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ERIC Number: ED411897
Record Type: Non-Journal
Publication Date: 1997
Pages: 19
Abstractor: N/A
Reference Count: N/A
Recent Developments in Japan's Lifelong Learning Society.
Makino, Atsushi
In the wake of economic and social change in Japan, several lifelong learning initiatives have been implemented. Structural changes such as internationalization, the coming of the information age, and the maturation of Japanese society caused the formerly homogeneous society to become more flexible, paving the way for lifelong learning. Additional changes included a shift in the majority of employment from full time to part time, and educational reform. Japan is also attempting to get the family more involved with children's learning in order to foster unity and individuality. The Ad Hoc Council for Educational Reform helped move lifelong learning from the conceptual to the policy stage in the late 1980s. The 14th Central Council for Education submitted a report titled "Basic Maintenance for Lifelong Learning," which outlined needed reforms. This gave rise to the Lifelong Learning Promotion Act, which legally established the Council's recommendations. The Education Administration will lose its autonomy and be gradually subsumed by the General Administration. In addition, local bodies will be prevented from participating in the lifelong learning system, but the private sector will be encouraged to participate. Lifelong learning has taken great strides in Japan, and can be used as a developmental model for other Asia Pacific economies. Contains 20 references. (YKH)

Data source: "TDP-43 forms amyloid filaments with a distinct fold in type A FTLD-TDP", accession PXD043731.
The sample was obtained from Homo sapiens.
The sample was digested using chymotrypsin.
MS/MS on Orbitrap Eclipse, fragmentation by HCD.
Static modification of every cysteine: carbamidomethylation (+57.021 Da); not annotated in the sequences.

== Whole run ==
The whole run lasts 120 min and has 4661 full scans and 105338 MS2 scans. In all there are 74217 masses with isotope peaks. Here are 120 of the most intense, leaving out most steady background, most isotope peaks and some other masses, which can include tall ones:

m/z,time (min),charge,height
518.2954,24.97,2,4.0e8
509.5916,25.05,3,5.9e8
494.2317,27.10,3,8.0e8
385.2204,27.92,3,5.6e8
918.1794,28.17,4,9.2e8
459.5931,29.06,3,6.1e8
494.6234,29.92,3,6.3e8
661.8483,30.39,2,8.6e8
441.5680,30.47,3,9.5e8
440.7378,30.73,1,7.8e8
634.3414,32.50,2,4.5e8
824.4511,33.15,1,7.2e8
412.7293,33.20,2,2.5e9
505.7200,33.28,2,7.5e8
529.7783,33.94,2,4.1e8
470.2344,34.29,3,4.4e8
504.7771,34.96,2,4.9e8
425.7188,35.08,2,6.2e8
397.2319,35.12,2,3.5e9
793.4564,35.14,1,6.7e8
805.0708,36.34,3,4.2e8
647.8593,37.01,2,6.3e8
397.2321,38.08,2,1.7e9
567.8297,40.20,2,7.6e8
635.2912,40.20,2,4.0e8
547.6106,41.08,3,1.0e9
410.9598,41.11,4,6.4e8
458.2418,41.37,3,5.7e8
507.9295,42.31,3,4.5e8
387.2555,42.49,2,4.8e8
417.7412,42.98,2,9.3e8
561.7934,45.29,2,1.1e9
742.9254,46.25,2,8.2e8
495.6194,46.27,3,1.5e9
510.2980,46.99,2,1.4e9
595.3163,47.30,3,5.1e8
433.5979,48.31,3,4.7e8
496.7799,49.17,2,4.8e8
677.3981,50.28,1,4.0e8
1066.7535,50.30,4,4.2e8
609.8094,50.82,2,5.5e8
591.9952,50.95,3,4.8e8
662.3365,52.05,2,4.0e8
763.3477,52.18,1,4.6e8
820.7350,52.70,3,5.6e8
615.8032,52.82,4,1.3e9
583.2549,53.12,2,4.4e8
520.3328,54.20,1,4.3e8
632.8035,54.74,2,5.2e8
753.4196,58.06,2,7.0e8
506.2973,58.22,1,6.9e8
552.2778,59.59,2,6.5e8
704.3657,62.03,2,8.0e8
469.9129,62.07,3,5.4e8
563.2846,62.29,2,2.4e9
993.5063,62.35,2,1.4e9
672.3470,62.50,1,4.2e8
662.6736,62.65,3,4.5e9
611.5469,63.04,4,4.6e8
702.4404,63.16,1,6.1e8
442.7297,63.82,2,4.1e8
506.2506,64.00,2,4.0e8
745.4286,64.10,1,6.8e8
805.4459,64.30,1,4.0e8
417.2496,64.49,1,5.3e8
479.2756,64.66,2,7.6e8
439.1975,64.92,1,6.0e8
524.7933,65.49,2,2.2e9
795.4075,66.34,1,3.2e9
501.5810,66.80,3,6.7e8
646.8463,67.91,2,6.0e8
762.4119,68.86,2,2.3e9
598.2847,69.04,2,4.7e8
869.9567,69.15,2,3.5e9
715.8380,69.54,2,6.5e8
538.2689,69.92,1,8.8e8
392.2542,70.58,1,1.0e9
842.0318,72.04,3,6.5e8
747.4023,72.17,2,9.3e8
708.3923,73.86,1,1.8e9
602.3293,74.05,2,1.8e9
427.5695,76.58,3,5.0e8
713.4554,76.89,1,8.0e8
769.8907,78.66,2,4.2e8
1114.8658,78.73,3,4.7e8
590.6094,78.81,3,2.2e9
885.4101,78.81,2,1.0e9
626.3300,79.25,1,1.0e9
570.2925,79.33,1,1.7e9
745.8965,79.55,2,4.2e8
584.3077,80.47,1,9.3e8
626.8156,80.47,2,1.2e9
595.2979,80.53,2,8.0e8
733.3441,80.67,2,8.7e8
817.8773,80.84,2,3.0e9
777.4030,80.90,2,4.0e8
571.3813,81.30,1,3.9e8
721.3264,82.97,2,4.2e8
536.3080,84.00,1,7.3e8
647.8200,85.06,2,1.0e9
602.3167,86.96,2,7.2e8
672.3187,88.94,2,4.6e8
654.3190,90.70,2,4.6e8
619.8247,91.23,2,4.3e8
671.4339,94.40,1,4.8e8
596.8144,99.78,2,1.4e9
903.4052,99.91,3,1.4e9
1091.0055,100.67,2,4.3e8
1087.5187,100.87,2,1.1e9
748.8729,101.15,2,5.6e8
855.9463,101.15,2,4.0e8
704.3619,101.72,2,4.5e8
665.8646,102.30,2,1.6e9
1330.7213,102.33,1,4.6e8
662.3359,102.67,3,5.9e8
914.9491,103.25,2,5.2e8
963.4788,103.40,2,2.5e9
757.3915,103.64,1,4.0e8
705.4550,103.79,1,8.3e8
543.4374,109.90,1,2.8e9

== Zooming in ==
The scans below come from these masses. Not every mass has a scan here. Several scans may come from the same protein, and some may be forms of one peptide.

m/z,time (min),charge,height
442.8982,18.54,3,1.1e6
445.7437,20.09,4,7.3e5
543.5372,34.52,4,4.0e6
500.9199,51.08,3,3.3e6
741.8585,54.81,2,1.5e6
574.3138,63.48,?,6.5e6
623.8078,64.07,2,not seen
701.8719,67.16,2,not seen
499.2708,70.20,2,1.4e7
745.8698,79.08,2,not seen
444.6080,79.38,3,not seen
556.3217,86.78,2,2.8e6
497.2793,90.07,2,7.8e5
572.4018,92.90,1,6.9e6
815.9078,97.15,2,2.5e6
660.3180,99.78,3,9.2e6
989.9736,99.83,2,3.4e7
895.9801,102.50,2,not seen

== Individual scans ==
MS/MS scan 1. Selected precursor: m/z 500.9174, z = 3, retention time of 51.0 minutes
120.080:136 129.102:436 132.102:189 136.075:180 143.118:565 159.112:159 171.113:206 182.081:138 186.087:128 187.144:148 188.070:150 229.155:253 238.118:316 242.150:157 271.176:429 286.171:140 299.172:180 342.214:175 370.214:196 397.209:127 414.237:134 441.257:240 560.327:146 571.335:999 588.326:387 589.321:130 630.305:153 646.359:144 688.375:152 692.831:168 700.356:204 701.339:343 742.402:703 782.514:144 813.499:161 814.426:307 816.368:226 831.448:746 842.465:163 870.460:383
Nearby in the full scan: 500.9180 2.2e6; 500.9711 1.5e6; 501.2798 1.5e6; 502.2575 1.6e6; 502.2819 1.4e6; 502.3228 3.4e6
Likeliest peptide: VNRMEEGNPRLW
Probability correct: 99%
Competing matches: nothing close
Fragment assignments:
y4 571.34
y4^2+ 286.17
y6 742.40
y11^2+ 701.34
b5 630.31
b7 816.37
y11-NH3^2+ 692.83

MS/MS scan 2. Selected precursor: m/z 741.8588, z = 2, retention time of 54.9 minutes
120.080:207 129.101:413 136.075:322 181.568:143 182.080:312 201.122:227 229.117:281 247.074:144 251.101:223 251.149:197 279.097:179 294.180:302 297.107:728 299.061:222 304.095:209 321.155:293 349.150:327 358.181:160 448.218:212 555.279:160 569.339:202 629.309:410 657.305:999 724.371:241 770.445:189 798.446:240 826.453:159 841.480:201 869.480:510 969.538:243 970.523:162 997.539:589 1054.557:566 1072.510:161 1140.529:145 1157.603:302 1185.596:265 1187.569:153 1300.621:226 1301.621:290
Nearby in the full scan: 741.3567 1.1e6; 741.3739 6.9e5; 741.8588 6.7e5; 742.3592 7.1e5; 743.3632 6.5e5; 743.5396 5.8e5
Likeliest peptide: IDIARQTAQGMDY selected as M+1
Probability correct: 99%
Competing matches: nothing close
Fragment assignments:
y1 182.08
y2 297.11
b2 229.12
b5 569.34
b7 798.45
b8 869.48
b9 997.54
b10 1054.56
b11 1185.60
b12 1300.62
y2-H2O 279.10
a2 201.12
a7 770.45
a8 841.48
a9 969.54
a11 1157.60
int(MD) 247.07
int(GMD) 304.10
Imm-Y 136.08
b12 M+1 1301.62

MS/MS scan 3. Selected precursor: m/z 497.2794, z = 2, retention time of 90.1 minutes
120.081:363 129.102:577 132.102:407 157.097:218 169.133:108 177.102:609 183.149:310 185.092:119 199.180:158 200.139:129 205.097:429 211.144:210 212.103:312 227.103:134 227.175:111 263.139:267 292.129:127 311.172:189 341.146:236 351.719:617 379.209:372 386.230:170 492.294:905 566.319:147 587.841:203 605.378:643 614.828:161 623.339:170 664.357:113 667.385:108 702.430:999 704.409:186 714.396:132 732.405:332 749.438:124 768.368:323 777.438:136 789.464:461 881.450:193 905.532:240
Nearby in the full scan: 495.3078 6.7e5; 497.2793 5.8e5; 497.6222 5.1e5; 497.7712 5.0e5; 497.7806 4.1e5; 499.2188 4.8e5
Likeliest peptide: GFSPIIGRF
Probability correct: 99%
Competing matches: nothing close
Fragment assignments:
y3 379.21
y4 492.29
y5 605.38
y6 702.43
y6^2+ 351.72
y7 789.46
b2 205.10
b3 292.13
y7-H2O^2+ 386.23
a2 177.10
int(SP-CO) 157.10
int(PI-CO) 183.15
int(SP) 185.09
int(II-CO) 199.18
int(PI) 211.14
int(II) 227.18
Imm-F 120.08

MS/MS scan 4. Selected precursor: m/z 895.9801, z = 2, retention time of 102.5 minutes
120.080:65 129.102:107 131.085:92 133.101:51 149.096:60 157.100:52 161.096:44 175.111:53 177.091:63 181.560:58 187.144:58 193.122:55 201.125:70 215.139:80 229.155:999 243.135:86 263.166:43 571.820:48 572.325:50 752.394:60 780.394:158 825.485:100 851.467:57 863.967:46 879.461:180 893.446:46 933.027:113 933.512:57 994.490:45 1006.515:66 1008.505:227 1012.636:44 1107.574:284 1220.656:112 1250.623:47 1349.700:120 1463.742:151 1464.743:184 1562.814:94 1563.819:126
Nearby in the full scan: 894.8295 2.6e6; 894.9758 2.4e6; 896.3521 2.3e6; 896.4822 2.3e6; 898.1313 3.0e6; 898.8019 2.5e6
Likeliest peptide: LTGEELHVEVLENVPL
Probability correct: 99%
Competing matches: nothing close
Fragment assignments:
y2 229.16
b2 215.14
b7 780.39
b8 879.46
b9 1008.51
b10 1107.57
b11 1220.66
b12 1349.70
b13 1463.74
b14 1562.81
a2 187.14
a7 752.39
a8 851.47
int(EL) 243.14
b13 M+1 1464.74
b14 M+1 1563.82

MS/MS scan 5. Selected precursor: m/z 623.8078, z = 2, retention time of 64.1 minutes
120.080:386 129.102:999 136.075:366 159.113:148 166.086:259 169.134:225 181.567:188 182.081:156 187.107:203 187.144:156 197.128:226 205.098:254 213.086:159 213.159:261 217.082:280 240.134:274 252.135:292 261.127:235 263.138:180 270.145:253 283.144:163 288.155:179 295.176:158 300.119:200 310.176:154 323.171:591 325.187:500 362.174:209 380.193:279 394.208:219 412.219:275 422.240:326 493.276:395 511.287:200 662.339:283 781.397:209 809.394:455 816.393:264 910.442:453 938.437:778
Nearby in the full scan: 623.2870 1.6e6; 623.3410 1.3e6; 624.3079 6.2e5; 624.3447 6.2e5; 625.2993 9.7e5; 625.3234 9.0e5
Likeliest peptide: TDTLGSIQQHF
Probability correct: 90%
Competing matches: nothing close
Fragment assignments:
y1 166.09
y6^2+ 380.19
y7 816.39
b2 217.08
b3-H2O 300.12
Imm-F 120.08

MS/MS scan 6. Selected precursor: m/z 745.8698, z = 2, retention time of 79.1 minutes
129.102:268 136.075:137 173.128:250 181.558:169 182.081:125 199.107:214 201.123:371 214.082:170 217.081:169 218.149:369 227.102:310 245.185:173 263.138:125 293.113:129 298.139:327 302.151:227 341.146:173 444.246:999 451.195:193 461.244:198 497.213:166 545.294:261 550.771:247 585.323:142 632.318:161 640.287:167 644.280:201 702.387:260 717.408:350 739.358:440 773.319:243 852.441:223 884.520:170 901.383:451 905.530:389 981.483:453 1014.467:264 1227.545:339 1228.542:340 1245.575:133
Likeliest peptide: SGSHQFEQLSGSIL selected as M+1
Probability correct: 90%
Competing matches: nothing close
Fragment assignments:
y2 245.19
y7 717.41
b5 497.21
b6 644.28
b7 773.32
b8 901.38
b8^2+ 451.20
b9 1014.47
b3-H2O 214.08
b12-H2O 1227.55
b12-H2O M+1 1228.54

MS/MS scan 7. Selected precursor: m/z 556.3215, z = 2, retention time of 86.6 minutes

Publication Type: Reports - Descriptive
Education Level: N/A
Audience: N/A
Language: English
Sponsor: N/A
Authoring Institution: N/A
Identifiers - Location: Japan